"We started pulling both crews. Joe Kamel was the last person out. The entire drop ceiling collapsed as one piece and caught in the wires and framework. Fortunately, he had a pair of cutters that he carries with him so he could cut himself out. If we had waited any longer, we would have all had to cut ourselves out," says Moltenbrey.
Did the thermal imager save their lives? Moltenbrey will never know. But had the responders been caught unawares 10 or 15 feet into the building, they almost certainly would have suffered serious injuries and burns. They might have been extricating themselves when the trussed ceiling began to fall.
They were fortunate to even have the thermal imager. One year earlier, Windham's selectmen had rejected the department's request for an imager. Moltenbrey, then head of the firefighter's union, petitioned to put it on the ballot where voters approved it overwhelmingly. While the department trained extensively with it and once even used it to find an Alzheimer's patient lost in the woods, they had never used it at a structural fire until the Dunkin' Donuts call.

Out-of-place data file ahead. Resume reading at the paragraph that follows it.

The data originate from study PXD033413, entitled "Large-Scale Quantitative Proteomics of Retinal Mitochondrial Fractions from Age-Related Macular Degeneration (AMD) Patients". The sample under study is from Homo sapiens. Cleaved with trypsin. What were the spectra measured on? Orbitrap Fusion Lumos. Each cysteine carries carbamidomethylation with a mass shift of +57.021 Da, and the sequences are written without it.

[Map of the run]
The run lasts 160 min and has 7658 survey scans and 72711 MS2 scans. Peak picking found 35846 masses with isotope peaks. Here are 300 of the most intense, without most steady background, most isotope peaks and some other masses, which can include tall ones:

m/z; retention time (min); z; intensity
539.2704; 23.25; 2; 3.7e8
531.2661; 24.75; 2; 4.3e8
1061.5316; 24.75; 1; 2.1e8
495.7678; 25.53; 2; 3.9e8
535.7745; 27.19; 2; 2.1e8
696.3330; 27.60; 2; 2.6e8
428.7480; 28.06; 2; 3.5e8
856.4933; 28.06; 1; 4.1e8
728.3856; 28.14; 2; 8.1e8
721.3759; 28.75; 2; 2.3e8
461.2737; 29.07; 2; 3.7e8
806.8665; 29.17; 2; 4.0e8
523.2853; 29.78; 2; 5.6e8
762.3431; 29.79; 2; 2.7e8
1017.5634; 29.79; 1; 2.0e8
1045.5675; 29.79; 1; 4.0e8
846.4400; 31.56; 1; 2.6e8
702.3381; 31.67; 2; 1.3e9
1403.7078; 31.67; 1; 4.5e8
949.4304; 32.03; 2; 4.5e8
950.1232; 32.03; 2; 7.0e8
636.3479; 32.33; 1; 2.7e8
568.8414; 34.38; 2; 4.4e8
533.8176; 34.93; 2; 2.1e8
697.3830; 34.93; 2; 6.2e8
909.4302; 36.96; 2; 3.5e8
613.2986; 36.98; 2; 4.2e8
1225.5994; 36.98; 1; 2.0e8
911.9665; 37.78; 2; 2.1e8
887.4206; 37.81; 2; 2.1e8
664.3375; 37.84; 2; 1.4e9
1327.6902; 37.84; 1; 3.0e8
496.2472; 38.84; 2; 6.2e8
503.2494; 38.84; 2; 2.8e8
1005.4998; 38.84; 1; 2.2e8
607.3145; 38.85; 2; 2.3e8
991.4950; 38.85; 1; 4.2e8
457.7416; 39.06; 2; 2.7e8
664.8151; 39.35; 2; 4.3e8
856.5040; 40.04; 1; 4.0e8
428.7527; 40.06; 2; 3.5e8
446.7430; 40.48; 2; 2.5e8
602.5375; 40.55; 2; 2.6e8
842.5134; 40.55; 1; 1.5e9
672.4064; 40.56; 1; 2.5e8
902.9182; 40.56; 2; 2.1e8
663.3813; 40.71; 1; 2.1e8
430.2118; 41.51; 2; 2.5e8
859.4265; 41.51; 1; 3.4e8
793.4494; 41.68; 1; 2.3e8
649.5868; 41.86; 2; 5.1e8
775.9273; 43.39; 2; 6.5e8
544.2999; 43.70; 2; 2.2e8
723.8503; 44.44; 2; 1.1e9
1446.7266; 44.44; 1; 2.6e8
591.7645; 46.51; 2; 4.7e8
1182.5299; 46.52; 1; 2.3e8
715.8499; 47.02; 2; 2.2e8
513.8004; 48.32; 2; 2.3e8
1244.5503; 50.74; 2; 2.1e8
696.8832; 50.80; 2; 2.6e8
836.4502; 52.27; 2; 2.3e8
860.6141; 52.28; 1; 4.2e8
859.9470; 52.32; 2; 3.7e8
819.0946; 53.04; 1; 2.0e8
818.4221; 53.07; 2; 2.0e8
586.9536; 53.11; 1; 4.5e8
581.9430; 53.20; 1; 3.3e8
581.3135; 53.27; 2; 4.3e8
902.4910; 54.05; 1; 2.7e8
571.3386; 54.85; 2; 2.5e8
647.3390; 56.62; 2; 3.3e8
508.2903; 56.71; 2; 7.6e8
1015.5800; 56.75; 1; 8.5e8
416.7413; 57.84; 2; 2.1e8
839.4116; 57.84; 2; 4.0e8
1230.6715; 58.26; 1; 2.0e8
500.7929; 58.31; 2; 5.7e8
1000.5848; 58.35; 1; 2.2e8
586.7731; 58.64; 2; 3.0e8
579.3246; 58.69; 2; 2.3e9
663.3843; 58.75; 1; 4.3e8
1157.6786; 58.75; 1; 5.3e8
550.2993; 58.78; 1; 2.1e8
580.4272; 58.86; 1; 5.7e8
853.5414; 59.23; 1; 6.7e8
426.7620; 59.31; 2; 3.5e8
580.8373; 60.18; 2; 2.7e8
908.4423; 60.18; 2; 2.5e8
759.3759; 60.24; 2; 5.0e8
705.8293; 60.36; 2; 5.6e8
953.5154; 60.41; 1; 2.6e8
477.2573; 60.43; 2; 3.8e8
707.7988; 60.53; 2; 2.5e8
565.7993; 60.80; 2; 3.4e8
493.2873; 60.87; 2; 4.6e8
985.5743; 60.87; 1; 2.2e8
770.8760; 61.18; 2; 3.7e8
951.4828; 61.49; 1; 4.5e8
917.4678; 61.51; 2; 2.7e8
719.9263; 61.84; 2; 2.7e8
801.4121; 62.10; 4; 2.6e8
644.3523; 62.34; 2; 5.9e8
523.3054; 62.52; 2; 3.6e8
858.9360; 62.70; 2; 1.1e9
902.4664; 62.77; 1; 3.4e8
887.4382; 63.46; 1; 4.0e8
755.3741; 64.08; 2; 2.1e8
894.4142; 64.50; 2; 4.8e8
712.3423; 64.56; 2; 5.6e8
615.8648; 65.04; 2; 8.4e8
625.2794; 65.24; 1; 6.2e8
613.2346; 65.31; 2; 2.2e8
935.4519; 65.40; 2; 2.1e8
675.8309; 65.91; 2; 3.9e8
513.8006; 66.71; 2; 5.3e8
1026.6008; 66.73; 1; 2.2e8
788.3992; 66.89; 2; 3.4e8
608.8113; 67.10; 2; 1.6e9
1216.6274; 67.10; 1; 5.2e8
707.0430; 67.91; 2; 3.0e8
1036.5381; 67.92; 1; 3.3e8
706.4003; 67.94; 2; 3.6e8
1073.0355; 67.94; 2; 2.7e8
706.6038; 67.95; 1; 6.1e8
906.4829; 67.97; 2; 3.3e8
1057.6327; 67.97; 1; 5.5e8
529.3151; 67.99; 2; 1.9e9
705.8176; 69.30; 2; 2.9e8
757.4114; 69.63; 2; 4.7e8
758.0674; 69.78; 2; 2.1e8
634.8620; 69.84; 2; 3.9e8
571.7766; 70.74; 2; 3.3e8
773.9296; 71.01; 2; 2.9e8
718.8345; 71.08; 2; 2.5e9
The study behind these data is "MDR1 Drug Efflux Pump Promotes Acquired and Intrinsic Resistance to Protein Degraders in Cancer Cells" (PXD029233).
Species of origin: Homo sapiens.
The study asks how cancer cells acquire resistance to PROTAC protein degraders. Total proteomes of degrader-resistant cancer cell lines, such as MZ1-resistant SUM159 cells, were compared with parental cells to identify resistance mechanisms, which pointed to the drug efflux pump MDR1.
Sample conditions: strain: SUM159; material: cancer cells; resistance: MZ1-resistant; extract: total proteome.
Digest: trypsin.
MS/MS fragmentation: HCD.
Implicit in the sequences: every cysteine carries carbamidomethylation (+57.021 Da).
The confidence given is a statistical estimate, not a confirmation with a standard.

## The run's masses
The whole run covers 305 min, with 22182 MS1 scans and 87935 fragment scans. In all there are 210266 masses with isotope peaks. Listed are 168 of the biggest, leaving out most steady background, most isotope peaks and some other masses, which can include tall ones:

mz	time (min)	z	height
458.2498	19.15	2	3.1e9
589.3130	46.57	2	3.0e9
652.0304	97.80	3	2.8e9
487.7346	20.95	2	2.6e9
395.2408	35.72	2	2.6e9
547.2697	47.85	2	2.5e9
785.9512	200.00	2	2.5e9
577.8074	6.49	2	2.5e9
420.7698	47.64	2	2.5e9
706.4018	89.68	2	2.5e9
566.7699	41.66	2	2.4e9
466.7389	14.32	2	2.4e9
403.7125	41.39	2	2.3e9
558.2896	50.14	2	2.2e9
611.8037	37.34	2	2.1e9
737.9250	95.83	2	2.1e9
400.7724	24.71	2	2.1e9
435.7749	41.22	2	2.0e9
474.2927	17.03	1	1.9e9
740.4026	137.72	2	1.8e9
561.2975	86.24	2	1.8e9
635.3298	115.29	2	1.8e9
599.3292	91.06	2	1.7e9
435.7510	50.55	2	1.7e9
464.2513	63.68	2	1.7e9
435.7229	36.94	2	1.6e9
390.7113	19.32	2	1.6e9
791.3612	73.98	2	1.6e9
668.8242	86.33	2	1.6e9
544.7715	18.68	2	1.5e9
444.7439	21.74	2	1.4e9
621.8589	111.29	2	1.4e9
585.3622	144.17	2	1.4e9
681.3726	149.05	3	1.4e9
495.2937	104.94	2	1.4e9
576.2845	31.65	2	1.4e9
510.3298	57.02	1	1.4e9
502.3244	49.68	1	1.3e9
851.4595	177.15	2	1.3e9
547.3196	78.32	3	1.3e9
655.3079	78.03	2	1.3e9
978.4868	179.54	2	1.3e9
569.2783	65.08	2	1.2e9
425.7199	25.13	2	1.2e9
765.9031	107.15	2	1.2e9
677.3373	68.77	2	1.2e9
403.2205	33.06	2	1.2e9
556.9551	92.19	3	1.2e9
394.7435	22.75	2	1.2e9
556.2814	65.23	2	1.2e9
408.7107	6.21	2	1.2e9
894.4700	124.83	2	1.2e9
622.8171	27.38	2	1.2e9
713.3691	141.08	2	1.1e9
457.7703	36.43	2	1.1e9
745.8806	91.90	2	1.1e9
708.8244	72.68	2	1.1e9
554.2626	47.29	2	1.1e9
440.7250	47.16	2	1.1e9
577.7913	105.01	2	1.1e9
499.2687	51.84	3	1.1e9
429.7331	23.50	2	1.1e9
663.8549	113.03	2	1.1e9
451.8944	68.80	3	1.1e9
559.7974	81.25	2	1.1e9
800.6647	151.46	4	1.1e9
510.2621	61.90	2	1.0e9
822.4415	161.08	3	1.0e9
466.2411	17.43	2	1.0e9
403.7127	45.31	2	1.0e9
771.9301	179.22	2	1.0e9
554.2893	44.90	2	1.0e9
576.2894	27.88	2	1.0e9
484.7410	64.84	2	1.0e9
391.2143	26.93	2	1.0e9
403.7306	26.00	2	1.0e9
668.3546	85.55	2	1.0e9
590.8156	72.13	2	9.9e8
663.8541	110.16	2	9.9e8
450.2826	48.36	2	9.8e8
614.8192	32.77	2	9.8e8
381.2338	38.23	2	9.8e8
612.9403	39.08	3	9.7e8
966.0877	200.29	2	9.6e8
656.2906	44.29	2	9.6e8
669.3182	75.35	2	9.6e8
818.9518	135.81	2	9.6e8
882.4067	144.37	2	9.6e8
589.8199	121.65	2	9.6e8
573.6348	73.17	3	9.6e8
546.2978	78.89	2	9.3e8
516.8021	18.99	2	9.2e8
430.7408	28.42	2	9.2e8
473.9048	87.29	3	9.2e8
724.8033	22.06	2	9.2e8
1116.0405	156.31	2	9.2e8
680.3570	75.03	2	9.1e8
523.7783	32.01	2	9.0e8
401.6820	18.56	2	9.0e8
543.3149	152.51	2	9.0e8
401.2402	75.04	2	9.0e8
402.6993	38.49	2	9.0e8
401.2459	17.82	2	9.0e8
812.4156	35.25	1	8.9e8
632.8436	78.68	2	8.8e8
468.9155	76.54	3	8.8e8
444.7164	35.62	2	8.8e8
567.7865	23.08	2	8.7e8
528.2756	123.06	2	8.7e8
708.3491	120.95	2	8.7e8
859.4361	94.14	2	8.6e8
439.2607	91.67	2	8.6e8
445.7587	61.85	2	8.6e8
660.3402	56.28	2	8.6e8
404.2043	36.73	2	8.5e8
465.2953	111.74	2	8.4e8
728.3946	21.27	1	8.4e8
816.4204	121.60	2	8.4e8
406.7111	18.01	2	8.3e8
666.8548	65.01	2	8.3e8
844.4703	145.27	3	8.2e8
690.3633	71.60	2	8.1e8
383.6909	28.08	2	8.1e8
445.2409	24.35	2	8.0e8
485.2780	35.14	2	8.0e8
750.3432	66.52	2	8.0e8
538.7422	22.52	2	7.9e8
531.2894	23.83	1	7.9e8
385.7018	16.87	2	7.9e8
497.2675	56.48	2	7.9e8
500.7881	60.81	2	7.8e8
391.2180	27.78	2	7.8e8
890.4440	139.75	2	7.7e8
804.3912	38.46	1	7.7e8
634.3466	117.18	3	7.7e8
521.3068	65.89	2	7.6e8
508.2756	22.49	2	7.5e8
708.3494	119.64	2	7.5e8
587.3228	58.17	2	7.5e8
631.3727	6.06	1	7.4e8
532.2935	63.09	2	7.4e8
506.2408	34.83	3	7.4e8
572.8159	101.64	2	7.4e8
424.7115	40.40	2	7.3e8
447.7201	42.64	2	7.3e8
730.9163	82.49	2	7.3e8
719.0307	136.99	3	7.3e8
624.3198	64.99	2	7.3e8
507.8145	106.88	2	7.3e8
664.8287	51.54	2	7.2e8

Promises and Questions
Moltenbrey's experience encapsulates many truths about thermal sensors today. They have powerful capabilities to detect danger early. They are increasingly small, easy to use and durable. They can and do save lives and prevent injuries.
But thermal imagers are far from perfect. Moltenbrey, for example, missed seeing the utility room door the first time he entered the dance studio because the thermal imager flattened his view of the wall, hiding important details. While prices have come down in recent years, they are still expensive. Small departments may find them beyond their reach. Larger departments may find they cannot provide units to every firehouse.
Nor do standards exist for thermal image capabilities and use. While large departments have the resources and knowledgeable experts to test equipment, many smaller departments are unsure where to start.